Kendall-Miller argued Venetie case before the Supreme Court; Eberhard was counsel and staff director of Senate Indian Affairs Committee
The Federal Indian Bar Association this week will honor two lawyers for their significant contributions to Indian Country. Heather Kendall-Miller and Eric Eberhard will receive the Lawrence R. Baca Lifetime Achievement Award for Excellence in Federal Indian Law at a conference on the Salt River Pima-Maricopa Indian Community in Arizona.
Kendall-Miller, Athabascan, has been an advocate for Alaska Native rights for more than 25 years. Her career includes serving as judicial clerk for Chief Justice Jay Rabinowitz of the Alaska Supreme Court, a Skadden Fellowship, and practicing law as a staff attorney for the Alaska Service Corporation. She joined the Native American Rights Fund in 1994 and argued Alaska v. Native Village of Venetie before the U.S. Supreme Court in 1998. Kendall-Miller received her J.D. from Harvard Law School where she was a classmate of former President Barack Obama.
The Alaska Legislature honored Kendall-Miller’s work in 2014. She was cited for her tireless advocacy on behalf of Katie John and subsistence rights for Alaska Natives. She wrote in Indian Country Today after John’s death.
“The Katie John litigation, more than any other subsistence case exemplifies the contentious battle waged between federal, tribal and state interests over jurisdiction of Alaska Native subsistence fishing rights … With Katie John’s passing, her determination to protect and preserve the Alaska Native subsistence way of life will live on through her family, her children, her grandchildren and great-grandchildren. It has been an honor and privilege for all of us at NARF to have worked with such a great and wonderful matriarch. She is an inspiration to all Native peoples and to all people who believe in right and justice. Rest in peace, Katie, your legacy lives on.”
Heather Kendall-Miller with Billy Frank.
Kendall-Miller is the co-author of a new essay in the academic journal, Daedalus, where she explores how Alaska Native cultures and governance structures are evolving and reasserting the inherent authority of sovereign governments.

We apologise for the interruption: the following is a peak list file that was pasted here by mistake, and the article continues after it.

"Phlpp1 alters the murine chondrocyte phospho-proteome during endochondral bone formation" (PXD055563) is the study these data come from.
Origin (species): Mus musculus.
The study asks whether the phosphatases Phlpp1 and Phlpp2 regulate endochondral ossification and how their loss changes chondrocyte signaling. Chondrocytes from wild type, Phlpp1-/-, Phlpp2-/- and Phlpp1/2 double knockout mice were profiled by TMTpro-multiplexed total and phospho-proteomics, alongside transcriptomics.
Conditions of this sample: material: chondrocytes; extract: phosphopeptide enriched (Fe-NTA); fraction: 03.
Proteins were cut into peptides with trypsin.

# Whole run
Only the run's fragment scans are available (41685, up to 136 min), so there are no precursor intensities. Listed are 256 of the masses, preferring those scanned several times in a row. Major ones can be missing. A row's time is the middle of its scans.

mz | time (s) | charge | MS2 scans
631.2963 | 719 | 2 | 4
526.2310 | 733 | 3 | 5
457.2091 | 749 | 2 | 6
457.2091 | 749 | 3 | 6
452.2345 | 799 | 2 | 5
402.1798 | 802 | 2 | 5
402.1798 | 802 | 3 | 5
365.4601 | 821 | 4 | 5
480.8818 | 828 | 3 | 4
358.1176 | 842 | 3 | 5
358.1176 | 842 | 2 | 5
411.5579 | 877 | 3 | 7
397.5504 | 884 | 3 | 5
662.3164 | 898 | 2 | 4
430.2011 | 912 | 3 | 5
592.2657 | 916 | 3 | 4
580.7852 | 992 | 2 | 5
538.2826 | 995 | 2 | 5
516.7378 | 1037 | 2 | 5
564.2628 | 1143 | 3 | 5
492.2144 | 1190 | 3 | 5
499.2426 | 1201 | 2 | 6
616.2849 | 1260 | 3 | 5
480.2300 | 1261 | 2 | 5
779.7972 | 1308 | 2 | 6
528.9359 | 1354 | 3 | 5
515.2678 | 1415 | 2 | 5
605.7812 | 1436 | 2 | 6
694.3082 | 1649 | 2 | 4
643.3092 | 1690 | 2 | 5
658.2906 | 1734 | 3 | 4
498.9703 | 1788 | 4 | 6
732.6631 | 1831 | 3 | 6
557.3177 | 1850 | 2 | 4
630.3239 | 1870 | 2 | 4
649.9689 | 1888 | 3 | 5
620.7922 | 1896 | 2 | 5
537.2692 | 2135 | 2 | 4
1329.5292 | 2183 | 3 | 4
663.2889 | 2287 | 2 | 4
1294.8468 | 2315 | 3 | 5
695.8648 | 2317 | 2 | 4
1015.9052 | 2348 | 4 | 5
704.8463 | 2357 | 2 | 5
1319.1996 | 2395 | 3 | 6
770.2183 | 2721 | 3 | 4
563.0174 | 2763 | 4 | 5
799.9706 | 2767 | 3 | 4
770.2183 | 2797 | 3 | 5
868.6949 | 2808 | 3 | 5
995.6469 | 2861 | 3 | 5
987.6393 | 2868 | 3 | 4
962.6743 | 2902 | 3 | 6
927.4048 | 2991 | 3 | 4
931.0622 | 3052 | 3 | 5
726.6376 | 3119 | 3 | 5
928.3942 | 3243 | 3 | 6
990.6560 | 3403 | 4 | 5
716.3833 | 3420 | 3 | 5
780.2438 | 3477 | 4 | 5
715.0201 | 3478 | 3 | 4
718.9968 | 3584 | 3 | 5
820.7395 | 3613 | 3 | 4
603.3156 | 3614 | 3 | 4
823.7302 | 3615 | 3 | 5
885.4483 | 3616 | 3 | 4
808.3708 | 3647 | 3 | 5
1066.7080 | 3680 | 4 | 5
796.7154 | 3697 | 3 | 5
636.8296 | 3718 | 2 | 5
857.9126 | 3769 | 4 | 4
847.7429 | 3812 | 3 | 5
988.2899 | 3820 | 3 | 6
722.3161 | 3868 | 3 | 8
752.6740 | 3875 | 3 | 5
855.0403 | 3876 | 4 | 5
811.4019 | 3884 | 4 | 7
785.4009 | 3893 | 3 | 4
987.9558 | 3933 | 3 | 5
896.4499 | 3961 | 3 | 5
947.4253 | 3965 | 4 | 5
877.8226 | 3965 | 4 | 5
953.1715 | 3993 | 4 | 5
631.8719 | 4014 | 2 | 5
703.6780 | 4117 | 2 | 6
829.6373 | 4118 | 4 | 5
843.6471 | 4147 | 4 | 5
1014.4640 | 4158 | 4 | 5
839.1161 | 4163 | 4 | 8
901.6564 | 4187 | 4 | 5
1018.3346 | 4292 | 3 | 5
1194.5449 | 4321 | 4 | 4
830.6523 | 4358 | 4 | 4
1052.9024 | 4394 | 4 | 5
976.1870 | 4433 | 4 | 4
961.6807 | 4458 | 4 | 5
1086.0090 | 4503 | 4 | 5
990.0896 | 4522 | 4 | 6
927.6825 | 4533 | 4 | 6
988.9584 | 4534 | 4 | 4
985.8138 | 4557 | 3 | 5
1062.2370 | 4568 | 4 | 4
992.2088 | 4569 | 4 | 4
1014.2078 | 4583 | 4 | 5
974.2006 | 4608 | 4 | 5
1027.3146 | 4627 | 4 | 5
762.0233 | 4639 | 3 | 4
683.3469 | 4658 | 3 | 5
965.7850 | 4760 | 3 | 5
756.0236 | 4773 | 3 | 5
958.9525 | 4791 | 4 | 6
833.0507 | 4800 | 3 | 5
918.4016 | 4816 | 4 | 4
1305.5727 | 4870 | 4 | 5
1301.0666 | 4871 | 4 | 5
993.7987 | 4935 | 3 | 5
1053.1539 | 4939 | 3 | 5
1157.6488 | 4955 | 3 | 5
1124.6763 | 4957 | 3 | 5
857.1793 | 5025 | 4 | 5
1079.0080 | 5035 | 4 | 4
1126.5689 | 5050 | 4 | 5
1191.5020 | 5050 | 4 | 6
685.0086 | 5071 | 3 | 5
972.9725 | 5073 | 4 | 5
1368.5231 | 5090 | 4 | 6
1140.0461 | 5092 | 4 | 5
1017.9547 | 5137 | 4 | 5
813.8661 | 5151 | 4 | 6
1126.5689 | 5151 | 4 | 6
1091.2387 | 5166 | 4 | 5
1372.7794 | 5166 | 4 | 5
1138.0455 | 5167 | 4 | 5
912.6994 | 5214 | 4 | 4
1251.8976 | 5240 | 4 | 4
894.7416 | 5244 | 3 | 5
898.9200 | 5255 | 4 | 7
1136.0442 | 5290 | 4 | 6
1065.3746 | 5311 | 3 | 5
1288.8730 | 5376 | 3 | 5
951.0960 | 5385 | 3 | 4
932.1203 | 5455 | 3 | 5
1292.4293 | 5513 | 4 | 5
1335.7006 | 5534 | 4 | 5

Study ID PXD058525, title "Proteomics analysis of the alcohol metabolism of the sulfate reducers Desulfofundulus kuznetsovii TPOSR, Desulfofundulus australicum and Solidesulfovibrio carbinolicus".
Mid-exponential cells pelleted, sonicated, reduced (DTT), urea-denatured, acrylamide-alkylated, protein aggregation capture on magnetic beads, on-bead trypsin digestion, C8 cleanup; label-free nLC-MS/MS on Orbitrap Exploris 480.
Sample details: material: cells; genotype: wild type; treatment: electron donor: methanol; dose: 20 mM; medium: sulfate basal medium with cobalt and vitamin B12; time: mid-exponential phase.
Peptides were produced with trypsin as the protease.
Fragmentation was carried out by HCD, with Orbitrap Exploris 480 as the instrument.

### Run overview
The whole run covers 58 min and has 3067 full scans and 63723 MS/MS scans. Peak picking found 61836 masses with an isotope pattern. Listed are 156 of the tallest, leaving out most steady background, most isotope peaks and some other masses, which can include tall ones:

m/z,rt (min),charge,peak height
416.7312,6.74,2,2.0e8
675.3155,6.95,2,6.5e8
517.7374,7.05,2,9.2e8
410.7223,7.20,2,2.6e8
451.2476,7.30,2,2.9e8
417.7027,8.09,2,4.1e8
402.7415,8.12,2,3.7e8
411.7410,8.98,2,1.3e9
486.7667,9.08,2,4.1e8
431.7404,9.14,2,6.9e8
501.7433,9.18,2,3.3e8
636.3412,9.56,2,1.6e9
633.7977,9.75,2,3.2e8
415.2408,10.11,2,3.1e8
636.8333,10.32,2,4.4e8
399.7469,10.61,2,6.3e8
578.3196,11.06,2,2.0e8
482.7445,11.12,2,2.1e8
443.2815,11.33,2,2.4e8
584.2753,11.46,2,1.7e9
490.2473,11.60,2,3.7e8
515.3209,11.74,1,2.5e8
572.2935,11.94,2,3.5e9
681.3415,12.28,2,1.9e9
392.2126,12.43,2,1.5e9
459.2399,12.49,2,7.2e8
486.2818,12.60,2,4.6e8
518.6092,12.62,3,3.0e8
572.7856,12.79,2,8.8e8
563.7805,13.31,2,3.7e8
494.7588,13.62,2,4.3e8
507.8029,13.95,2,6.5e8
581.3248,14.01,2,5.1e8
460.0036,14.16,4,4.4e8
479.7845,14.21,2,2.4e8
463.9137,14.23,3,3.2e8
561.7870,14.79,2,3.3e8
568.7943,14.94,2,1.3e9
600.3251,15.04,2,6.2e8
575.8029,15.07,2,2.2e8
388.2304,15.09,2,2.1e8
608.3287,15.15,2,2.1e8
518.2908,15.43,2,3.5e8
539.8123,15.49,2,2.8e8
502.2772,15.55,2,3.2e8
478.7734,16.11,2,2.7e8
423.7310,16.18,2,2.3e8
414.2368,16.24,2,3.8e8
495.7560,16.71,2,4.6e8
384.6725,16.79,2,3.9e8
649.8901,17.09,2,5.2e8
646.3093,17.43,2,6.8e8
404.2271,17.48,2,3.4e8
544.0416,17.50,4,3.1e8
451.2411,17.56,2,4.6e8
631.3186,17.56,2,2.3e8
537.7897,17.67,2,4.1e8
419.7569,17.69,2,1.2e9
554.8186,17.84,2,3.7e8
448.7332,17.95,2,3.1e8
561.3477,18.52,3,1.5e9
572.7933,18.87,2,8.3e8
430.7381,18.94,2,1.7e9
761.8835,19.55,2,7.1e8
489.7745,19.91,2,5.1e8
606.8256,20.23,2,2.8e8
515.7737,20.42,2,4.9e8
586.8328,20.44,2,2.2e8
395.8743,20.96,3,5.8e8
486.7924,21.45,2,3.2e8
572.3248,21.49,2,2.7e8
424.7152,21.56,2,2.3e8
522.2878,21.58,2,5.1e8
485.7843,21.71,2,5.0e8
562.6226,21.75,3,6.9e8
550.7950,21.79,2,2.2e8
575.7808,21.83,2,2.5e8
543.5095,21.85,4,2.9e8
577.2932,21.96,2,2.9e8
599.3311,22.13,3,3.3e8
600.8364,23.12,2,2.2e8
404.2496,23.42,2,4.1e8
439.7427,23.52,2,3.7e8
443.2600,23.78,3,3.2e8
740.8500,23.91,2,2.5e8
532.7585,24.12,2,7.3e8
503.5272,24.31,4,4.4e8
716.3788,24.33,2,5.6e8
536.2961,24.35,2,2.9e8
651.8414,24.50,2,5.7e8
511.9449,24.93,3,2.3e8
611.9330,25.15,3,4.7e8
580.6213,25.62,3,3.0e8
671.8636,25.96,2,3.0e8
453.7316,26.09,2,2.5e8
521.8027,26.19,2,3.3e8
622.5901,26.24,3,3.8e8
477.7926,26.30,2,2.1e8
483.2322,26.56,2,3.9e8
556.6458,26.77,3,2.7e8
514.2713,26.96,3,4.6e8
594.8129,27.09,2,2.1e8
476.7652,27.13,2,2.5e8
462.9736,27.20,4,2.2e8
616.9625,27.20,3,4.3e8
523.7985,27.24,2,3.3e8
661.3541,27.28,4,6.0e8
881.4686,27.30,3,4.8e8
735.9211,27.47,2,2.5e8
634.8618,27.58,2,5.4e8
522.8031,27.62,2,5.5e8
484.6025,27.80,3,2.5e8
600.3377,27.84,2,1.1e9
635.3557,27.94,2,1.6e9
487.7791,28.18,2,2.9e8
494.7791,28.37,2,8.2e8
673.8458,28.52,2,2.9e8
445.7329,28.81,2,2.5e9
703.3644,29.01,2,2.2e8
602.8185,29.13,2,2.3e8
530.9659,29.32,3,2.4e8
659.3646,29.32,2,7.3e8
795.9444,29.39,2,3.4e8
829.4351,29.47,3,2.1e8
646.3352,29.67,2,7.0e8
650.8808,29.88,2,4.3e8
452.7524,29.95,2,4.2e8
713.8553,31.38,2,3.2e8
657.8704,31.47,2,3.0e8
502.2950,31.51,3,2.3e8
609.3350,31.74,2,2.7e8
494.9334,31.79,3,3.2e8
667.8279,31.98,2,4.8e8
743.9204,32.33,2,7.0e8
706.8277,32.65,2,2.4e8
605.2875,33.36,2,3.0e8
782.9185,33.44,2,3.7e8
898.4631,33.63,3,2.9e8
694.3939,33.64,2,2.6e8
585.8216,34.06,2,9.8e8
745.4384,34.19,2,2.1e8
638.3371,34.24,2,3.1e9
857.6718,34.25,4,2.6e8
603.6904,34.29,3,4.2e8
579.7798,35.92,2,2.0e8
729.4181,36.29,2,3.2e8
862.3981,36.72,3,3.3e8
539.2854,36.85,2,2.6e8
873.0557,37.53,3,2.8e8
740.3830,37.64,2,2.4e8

Eberhard started his tribal legal career at DNA Legal Services in Window Rock, Arizona in 1973. His career included serving as Executive director of the Navajo Nation’s Washington, DC office; staff director and counsel to the U.S. Senate Committee on Indian Affairs; Chair of Dorsey & Whitney’s Indian and Gaming Law Practice Group; and is now affiliate assistant professor at the University of Washington School of Law.
Archival photo: DNA Legal Services
Eric Eberhard (far left) started his tribal legal career at DNA Legal Services in Window Rock, Arizona in 1973.
“No longer was I engaged in the urban practice of poverty law. The libraries, courthouses, law firms, law enforcement, electricity, telephones and fax machines that were so readily available and which had been taken for granted in my practice a few weeks earlier were either gone, in scant supply or only available at great distances. The easiest of tasks became something to be planned well in advance,” he said.
“The nearest state court was a sixty-mile round trip over a stretch of highway that had more fatalities per year than any other rural road in the United States. The nearest federal district court was about two hundred miles away. The nearest federal court of appeals was 1,900 miles away. The tribal court was more accessible geographically, but was still very much a developing institution.”
“Congratulations to two exceptional attorneys for their lifetime commitment to the development of Federal Indian Law,” said Federal Bar Association Indian Law Section Chair Tracy Toulou in a news release.
“We look forward to honoring them.”